Selling a Home with Solar Panels? Know the Numbers and Make the Case

Selling a Home with Solar Panels? Know the Numbers and Make the Case

Solar panels have been showing up on the roofs and in the yards of more and more homes in recent years. So naturally, more homes with solar panels are hitting the market.

But this raises several questions — practical and financial — that must be addressed whether clients are interested in buying or selling a home with existing solar panels.

First, let’s start with some general awareness.

Solar panel salespeople and installers will insist that solar panels add value to a home and save on energy costs. They back this up with stats from the National Bureau of Economic Resources claiming a nationwide 3.5% increase in value. CNBC quoted Zillow findings that ranked Maryland in the top 10 solar premiums with a 3.8% increase or +$11,000 for the median home value.

However, the real value — or lack thereof — can depend on many factors, such as type of ownership, cost of electricity in that area, location and mindset of buyers in that market, as well as the age and productivity of the system itself.

From there, it all boils down to three key items that agents and title professionals need to keep in mind to help buyers and sellers make smart decisions during the sales process.

Are the Panels Owned, Leased or Under a Power Purchase Agreement?
Some systems are owned outright. This will ultimately provide value to the homeowner as long as the system is in working order. However, in Maryland, most home solar panels are under a lease or power purchase agreement (PPA).

The agreements are recorded as lien/easement/agreement and can be found at Under these agreements, the solar company owns the panels and sells the electricity they generate back to the homeowner. In theory, the homeowner will purchase electricity at a rate that is lower than the rate offered by the local power company.

Yet, many times, a solar company may actually be charging a higher rate.

Determine Whether Production and Rates are Favorable
The official electric shopping website of the Maryland Public Service Commission offers a look into the current price per kWh for electricity ( This price must be compared to the price in the agreement obtained from the solar company to determine potential savings. In some cases, the agreement price per kWh offers little to no savings. In this scenario, the seller should be advised to consider the cost of terminating their agreement and purchasing the system at the current fair market value.

If the rates are favorable, now it’s time to show potential buyers why the solar panels are a great addition to the total package.

Accurately Communicate the Value
Regardless of whether the solar panels are leased or owned outright, always be clear and direct about the arrangement and what it means for the new homeowner. It’s also important to accurately state the benefits in terms that the consumer can understand.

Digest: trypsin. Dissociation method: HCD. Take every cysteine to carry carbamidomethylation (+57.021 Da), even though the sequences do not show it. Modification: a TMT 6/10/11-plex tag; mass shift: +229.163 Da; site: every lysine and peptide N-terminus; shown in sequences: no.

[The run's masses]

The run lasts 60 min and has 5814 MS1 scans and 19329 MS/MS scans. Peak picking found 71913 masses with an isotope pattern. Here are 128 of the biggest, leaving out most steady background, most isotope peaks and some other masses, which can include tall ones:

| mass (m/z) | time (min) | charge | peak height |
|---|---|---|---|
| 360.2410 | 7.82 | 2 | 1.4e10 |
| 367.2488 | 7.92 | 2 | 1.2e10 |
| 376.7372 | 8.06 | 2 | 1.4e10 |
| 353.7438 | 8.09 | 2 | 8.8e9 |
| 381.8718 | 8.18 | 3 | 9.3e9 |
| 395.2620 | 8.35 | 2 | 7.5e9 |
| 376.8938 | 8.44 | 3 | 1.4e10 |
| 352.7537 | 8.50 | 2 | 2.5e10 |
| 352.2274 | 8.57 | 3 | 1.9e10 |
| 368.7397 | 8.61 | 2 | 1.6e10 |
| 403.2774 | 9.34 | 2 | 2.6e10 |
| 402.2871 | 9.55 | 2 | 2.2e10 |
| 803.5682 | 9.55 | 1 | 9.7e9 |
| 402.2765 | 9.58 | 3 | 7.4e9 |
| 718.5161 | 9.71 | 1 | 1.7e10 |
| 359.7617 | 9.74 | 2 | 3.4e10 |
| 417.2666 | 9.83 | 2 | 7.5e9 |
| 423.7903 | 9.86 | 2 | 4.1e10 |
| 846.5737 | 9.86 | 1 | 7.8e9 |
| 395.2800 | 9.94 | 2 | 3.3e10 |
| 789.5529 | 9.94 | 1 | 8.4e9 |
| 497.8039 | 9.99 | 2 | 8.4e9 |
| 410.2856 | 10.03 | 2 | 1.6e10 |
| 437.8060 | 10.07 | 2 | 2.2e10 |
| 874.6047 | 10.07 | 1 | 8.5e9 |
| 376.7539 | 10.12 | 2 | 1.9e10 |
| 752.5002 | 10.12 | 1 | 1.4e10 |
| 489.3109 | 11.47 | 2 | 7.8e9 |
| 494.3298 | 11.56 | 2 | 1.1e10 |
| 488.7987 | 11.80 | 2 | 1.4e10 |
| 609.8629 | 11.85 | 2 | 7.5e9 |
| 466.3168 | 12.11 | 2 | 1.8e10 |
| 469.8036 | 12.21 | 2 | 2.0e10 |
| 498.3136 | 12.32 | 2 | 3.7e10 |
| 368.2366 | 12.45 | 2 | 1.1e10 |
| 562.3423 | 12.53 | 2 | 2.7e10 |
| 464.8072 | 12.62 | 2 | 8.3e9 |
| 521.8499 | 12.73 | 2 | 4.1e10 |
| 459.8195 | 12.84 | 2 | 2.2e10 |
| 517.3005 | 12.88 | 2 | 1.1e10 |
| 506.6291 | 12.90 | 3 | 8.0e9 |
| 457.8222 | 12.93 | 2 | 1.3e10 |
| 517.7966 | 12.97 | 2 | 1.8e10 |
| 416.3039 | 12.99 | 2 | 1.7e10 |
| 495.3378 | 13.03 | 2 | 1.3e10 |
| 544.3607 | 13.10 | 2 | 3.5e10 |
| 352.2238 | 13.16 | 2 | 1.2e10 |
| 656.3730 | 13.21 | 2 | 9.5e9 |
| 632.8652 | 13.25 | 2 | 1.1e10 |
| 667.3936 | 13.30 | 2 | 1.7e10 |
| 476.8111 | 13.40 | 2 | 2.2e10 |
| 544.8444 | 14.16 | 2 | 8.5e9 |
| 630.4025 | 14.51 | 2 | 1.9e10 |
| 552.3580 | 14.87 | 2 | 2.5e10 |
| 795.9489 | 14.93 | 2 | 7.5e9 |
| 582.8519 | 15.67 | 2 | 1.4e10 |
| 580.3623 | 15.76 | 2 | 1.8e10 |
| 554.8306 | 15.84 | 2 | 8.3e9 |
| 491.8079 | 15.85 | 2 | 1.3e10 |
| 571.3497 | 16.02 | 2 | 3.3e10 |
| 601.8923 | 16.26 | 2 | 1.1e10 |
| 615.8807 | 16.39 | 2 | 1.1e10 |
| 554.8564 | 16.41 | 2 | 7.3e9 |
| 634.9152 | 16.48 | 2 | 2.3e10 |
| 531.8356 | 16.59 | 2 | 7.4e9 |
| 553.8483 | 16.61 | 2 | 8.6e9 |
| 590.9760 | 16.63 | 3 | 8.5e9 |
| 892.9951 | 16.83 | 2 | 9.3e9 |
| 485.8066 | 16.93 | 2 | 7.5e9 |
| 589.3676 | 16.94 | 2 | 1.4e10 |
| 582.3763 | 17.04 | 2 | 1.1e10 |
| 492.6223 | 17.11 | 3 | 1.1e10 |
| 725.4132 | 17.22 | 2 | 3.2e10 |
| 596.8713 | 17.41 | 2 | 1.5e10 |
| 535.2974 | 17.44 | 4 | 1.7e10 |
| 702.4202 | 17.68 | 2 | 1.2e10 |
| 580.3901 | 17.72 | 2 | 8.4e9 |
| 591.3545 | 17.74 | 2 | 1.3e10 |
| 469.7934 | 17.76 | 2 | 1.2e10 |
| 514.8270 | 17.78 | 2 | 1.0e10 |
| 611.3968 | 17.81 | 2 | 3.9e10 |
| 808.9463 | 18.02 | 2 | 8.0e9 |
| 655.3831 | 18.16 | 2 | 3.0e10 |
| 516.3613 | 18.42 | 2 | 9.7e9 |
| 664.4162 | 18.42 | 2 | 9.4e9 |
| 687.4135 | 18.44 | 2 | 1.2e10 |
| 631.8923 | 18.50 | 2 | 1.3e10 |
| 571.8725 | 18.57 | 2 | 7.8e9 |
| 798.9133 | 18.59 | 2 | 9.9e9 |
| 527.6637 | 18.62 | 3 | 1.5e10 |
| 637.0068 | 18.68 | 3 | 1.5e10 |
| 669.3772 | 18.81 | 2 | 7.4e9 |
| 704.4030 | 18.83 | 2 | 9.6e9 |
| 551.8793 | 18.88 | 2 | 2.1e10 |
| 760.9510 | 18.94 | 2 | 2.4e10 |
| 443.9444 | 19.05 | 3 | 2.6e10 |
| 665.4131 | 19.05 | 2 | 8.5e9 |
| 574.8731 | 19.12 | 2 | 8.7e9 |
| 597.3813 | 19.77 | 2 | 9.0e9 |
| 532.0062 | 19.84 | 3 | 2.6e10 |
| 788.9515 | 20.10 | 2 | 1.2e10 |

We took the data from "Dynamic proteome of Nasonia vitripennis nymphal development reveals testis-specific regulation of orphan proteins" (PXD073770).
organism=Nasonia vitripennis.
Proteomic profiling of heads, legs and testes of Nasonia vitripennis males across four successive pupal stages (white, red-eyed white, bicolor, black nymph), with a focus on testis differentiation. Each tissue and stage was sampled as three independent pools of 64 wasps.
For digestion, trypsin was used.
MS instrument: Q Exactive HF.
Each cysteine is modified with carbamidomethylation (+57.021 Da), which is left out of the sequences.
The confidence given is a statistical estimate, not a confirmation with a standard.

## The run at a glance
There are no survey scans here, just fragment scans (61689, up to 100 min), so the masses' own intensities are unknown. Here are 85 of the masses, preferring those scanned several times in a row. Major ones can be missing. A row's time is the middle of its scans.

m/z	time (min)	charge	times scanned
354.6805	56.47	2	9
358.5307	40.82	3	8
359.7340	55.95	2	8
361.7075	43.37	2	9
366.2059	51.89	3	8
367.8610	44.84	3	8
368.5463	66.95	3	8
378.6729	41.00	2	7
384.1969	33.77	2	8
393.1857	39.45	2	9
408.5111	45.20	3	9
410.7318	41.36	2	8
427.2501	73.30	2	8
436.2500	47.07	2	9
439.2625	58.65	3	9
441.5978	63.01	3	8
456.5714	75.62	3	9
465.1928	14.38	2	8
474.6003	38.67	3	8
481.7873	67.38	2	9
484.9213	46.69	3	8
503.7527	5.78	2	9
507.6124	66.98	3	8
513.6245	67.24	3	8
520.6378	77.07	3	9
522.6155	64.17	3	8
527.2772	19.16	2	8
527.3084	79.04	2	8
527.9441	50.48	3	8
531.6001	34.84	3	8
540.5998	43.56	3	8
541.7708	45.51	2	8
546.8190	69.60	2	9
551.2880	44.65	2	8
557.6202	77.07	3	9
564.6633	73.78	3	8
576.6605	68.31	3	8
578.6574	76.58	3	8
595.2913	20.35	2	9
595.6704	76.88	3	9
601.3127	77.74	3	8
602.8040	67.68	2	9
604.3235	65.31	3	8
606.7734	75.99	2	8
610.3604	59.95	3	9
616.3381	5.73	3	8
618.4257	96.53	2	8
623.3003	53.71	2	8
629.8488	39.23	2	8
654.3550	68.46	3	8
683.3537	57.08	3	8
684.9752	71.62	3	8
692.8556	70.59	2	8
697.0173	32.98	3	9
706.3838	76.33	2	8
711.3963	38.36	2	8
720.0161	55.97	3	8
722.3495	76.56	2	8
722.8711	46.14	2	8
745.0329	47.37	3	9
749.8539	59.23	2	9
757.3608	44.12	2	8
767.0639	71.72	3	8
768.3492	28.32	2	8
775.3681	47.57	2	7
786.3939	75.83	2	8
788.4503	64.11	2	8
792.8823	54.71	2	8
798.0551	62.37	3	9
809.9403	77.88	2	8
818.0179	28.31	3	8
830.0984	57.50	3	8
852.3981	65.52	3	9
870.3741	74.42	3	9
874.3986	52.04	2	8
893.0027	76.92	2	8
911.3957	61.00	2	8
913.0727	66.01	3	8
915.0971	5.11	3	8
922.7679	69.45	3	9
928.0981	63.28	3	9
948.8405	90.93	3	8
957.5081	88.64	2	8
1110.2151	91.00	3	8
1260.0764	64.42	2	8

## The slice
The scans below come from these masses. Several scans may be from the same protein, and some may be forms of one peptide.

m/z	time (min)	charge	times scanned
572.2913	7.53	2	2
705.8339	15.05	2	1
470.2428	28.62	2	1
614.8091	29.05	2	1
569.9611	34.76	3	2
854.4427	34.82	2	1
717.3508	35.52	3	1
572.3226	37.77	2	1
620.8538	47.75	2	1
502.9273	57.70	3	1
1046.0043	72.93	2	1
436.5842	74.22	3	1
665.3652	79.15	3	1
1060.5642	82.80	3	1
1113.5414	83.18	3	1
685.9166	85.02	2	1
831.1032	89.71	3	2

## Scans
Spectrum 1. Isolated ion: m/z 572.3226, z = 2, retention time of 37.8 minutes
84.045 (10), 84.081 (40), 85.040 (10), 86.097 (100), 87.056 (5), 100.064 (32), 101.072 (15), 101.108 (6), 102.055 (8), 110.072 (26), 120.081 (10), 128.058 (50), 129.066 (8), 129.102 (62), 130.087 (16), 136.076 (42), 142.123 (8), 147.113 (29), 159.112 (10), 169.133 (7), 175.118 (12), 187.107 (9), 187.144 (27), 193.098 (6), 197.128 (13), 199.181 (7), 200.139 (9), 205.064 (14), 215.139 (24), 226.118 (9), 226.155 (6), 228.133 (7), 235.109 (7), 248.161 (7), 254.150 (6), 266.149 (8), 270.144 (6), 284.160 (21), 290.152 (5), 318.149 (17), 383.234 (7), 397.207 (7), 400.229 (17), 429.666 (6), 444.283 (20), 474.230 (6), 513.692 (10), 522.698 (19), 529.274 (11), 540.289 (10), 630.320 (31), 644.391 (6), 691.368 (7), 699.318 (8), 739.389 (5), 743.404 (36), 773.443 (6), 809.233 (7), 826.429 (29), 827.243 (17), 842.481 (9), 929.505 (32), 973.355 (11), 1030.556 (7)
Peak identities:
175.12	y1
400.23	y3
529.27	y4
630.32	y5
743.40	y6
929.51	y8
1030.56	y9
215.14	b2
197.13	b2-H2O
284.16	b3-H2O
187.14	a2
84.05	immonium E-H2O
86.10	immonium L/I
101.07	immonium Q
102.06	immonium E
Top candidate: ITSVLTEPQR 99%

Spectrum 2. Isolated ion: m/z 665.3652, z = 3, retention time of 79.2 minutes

A great example: “The solar system currently saves the owner approximately $500 per year.”

The bottom line is that selling a home with solar panels requires a bit more research and responsibility to understand and communicate the benefits of the additional investment. But as long as you do the work and know the numbers, solar panels could prove to be an asset that helps sellers find a buyer faster — and at a higher price.

Learn more about how solar panels increase property values:

Team Member Spotlight: Linda Stearns

Team Member Spotlight: Linda Stearns

Senior processor Linda Stearns has spent 13 years with Advantage Title. So we know that she’s at her best when she’s facing a challenge. She loves to dive deep, investigate and solve problems.

If you’ve worked with Linda, you know how dedicated she is to her job. But in our Team Member Spotlight Q&A, you’ll learn a lot more about her — we did. That’s why we’ll be cranking up “Feels So Good” by Sonique whenever we want to put a smile on her face.

Are you an early bird or a night owl?

Definitely an early bird. I’m usually awake at 4. The first thing I do is get up and do chores. Then I’ll make coffee and sit down at my desk.

Sometimes I’ll wake up out of my sleep in the night and happen to remember something I forgot to do that day, so I’ll get up and do it.

What was the first thing you saved for and bought with your own money?
My first car. It was a Hyundai. I was 20 or 21. It was the bottom of the line, but I’d been driving an ’83 Mustang with a hole in the floor. So when I bought that car, it made me feel like I was doing something.

I bought my house when I was 25, and that was the next big thing.

What’s the first thing you’re going to do when the pandemic is over?
Hug my mother. My mom is older and diabetic. I go and visit her through the front door, but that’s it.

If you could snap your finger and be an expert at anything, what would it be?

The ultimate job that I would love to do would be as a child advocate. They are the voice of the children in the court system.

My daughter is living my dream. She works for a nonprofit that works with the foster care system.

What’s the best advice you were ever given?

Say what you mean and mean what you say. Don’t say it unless you mean it.

What energizes you at work?
I usually love when there is some sort of title flaw that I have to investigate — those rare things you have to really look into. Maybe you have to go back and fix a deed, find people who should have signed off a certain way or there’s an unreleased mortgage or lien.

I’ve always loved that part when you have to dig and do the research. It’s the challenge of it.

What do you do to fix a bad day?
Music can honestly change my mood quickly. Lately, I’ve really been liking LANY. I still like a lot of ’90s stuff.

I have a song that really always picks me up. It’s by Sonique and it’s called “Feels So Good.”

Common Title Liens That Could Sneak Up On You

Common Title Liens That Could Sneak Up On You

If you want to close the sale, you must have a clean title.

It’s not as easy as it might seem.

A clean title means there are no standing claims against the property and that the owner has the full legal right to sell the property. Our job as your title company is to do the digging to ensure that the title is clean and ready for a smooth transfer of ownership.

But often, it’s not smooth at all.